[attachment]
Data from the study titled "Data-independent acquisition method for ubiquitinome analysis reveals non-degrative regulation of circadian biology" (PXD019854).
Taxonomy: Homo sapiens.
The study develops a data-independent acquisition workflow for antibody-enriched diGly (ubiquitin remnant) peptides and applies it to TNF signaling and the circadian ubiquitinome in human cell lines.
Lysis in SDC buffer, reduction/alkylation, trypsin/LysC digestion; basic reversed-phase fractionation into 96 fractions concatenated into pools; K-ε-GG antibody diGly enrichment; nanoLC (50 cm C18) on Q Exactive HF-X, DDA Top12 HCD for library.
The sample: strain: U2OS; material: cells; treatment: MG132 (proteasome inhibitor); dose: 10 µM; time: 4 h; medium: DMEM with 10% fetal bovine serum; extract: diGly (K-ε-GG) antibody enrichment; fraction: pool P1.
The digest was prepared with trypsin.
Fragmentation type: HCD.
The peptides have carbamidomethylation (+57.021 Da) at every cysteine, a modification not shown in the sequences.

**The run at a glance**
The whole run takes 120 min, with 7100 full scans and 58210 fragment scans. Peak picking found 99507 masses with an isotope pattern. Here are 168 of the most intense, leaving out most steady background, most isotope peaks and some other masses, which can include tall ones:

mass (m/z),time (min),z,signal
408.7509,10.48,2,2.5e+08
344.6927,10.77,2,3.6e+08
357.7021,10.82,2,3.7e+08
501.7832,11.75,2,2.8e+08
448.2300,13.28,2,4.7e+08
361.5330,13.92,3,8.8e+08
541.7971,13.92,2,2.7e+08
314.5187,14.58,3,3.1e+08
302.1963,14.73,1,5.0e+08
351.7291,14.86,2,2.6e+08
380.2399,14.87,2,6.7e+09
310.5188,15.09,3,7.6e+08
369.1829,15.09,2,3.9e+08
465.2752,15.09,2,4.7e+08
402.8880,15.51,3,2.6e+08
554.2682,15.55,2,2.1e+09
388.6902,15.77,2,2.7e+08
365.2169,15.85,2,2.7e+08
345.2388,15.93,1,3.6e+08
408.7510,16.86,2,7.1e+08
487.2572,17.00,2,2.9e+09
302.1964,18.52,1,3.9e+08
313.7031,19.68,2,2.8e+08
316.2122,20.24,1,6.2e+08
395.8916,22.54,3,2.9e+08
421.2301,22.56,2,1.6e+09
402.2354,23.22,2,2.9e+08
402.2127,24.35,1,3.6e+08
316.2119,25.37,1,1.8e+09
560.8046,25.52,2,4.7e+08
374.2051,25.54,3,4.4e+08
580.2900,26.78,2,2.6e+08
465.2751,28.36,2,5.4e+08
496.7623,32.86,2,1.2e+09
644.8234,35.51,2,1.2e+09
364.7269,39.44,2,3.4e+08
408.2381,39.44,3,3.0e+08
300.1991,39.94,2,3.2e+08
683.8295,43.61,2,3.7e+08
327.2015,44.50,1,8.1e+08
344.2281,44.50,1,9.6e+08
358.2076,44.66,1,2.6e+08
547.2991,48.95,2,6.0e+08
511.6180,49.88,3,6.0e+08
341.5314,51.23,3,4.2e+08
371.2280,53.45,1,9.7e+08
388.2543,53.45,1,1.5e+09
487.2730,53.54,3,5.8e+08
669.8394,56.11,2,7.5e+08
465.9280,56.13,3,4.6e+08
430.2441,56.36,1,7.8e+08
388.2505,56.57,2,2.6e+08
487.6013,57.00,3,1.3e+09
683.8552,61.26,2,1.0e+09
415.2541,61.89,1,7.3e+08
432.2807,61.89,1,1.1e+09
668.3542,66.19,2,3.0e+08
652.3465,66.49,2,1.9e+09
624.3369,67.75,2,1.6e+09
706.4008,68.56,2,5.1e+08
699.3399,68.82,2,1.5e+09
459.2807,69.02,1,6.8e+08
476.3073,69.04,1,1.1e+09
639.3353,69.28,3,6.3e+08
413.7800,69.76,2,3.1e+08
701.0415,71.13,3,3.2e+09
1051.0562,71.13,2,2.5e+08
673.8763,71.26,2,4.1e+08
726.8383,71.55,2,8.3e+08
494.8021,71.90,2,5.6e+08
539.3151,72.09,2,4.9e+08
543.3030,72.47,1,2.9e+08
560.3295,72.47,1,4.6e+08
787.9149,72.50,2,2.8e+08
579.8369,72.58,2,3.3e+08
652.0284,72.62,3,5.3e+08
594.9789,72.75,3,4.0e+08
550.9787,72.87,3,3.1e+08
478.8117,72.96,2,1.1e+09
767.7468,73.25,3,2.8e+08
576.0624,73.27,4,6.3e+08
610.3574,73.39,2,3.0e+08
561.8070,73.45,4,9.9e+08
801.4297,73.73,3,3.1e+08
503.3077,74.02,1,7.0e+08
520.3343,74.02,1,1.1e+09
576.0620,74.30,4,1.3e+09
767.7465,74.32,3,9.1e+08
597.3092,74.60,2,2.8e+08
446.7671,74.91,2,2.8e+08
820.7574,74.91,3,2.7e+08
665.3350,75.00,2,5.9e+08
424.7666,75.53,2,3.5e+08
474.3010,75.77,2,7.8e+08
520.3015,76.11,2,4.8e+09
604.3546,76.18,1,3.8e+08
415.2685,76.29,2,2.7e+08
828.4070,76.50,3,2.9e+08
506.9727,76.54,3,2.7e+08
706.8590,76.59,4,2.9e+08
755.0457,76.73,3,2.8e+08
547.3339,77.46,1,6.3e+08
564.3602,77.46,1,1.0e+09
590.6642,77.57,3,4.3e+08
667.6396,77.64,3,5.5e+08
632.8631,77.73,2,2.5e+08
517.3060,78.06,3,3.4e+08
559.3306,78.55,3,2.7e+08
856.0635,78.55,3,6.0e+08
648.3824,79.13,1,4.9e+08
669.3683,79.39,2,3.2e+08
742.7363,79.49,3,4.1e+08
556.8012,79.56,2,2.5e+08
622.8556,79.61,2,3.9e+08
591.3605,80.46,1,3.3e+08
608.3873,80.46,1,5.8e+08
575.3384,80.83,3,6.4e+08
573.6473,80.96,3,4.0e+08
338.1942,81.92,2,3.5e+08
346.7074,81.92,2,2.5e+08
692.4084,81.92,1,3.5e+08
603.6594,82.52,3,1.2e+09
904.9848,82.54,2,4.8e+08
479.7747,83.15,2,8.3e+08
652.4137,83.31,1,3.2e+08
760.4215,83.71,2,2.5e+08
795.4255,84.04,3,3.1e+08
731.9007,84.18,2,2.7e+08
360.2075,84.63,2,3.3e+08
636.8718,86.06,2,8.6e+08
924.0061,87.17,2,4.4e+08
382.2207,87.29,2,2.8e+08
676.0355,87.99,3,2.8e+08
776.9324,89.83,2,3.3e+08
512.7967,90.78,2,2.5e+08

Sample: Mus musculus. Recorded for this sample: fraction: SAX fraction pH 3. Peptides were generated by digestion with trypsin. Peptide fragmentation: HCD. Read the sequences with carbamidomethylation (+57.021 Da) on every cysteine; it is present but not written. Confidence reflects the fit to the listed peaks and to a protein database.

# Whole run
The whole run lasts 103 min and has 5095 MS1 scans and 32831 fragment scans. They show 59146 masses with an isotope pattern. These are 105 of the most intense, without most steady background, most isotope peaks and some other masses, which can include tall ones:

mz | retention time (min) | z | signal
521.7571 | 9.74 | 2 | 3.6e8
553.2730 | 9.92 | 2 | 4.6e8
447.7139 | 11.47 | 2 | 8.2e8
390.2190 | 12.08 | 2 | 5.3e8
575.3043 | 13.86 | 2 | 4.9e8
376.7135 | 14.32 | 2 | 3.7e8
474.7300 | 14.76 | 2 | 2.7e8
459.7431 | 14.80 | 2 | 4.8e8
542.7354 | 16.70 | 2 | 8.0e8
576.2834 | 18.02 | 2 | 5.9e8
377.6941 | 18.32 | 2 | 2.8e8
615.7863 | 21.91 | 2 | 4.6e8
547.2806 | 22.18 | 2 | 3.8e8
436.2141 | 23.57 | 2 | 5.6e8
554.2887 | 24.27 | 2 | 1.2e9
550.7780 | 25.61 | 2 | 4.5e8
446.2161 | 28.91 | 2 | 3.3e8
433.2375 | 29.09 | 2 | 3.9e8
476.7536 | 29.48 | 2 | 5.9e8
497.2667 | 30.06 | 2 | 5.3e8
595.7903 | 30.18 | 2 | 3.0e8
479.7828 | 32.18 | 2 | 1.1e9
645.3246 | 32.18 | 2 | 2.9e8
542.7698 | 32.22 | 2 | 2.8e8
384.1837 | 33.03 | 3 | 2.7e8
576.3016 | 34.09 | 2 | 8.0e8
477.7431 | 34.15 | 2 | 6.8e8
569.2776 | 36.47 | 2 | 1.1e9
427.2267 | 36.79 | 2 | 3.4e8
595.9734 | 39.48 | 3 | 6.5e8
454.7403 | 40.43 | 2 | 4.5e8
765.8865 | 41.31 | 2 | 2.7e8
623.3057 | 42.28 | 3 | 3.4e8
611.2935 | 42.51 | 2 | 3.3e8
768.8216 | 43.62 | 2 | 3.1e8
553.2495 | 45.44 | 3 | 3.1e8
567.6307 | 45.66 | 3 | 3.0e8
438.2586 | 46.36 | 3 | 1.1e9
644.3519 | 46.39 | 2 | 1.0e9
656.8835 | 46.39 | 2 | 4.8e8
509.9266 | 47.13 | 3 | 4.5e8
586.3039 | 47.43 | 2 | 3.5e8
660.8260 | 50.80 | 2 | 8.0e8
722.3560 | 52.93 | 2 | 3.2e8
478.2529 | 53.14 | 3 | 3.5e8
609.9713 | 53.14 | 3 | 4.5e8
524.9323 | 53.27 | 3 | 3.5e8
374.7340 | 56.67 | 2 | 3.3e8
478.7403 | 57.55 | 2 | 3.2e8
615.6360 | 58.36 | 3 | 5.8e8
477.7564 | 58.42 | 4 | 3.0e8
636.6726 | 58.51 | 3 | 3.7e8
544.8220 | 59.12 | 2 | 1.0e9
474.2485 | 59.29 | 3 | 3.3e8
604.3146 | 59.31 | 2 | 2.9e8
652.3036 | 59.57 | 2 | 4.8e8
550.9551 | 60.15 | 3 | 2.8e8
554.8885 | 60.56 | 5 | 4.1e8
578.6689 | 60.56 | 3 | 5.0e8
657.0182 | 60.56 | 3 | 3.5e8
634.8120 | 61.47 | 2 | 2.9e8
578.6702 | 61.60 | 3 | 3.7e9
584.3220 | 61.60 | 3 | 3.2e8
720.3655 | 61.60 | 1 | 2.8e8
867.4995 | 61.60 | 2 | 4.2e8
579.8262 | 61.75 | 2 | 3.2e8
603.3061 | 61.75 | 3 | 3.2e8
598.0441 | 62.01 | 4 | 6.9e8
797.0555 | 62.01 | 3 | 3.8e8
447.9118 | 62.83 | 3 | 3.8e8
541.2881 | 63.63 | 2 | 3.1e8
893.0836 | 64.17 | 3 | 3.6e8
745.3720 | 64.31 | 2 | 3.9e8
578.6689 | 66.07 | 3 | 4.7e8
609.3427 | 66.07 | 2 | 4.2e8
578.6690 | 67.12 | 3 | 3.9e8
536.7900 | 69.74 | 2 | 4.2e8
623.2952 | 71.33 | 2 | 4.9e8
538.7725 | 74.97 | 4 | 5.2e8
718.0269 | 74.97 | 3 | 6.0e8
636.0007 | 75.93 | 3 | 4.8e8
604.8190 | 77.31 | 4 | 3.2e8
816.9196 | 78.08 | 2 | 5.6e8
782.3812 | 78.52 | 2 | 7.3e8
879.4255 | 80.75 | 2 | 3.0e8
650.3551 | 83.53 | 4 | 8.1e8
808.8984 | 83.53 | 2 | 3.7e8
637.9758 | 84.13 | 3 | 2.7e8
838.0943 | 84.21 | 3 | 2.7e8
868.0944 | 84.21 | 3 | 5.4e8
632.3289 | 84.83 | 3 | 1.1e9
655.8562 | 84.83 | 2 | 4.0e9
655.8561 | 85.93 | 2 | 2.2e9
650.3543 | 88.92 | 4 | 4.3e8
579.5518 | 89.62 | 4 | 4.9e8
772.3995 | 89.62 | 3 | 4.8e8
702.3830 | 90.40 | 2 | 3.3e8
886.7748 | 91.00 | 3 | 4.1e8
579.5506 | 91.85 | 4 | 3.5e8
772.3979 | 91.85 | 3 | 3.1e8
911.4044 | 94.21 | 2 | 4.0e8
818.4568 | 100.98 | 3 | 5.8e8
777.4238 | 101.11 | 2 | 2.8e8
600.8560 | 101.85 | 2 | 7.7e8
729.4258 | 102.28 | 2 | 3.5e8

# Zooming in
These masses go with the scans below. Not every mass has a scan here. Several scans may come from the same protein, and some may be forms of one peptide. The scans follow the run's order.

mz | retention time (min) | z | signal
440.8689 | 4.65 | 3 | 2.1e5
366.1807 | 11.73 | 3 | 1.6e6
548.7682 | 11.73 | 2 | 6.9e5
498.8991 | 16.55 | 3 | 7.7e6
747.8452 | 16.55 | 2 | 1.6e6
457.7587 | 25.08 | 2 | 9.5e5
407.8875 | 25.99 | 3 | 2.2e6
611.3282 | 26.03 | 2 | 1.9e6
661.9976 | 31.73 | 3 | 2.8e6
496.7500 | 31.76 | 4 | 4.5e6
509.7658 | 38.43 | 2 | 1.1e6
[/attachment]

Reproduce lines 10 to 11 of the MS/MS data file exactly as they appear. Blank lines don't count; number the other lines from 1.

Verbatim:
The whole run takes 120 min, with 7100 full scans and 58210 fragment scans. Peak picking found 99507 masses with an isotope pattern. Here are 168 of the most intense, leaving out most steady background, most isotope peaks and some other masses, which can include tall ones:

mass (m/z),time (min),z,signal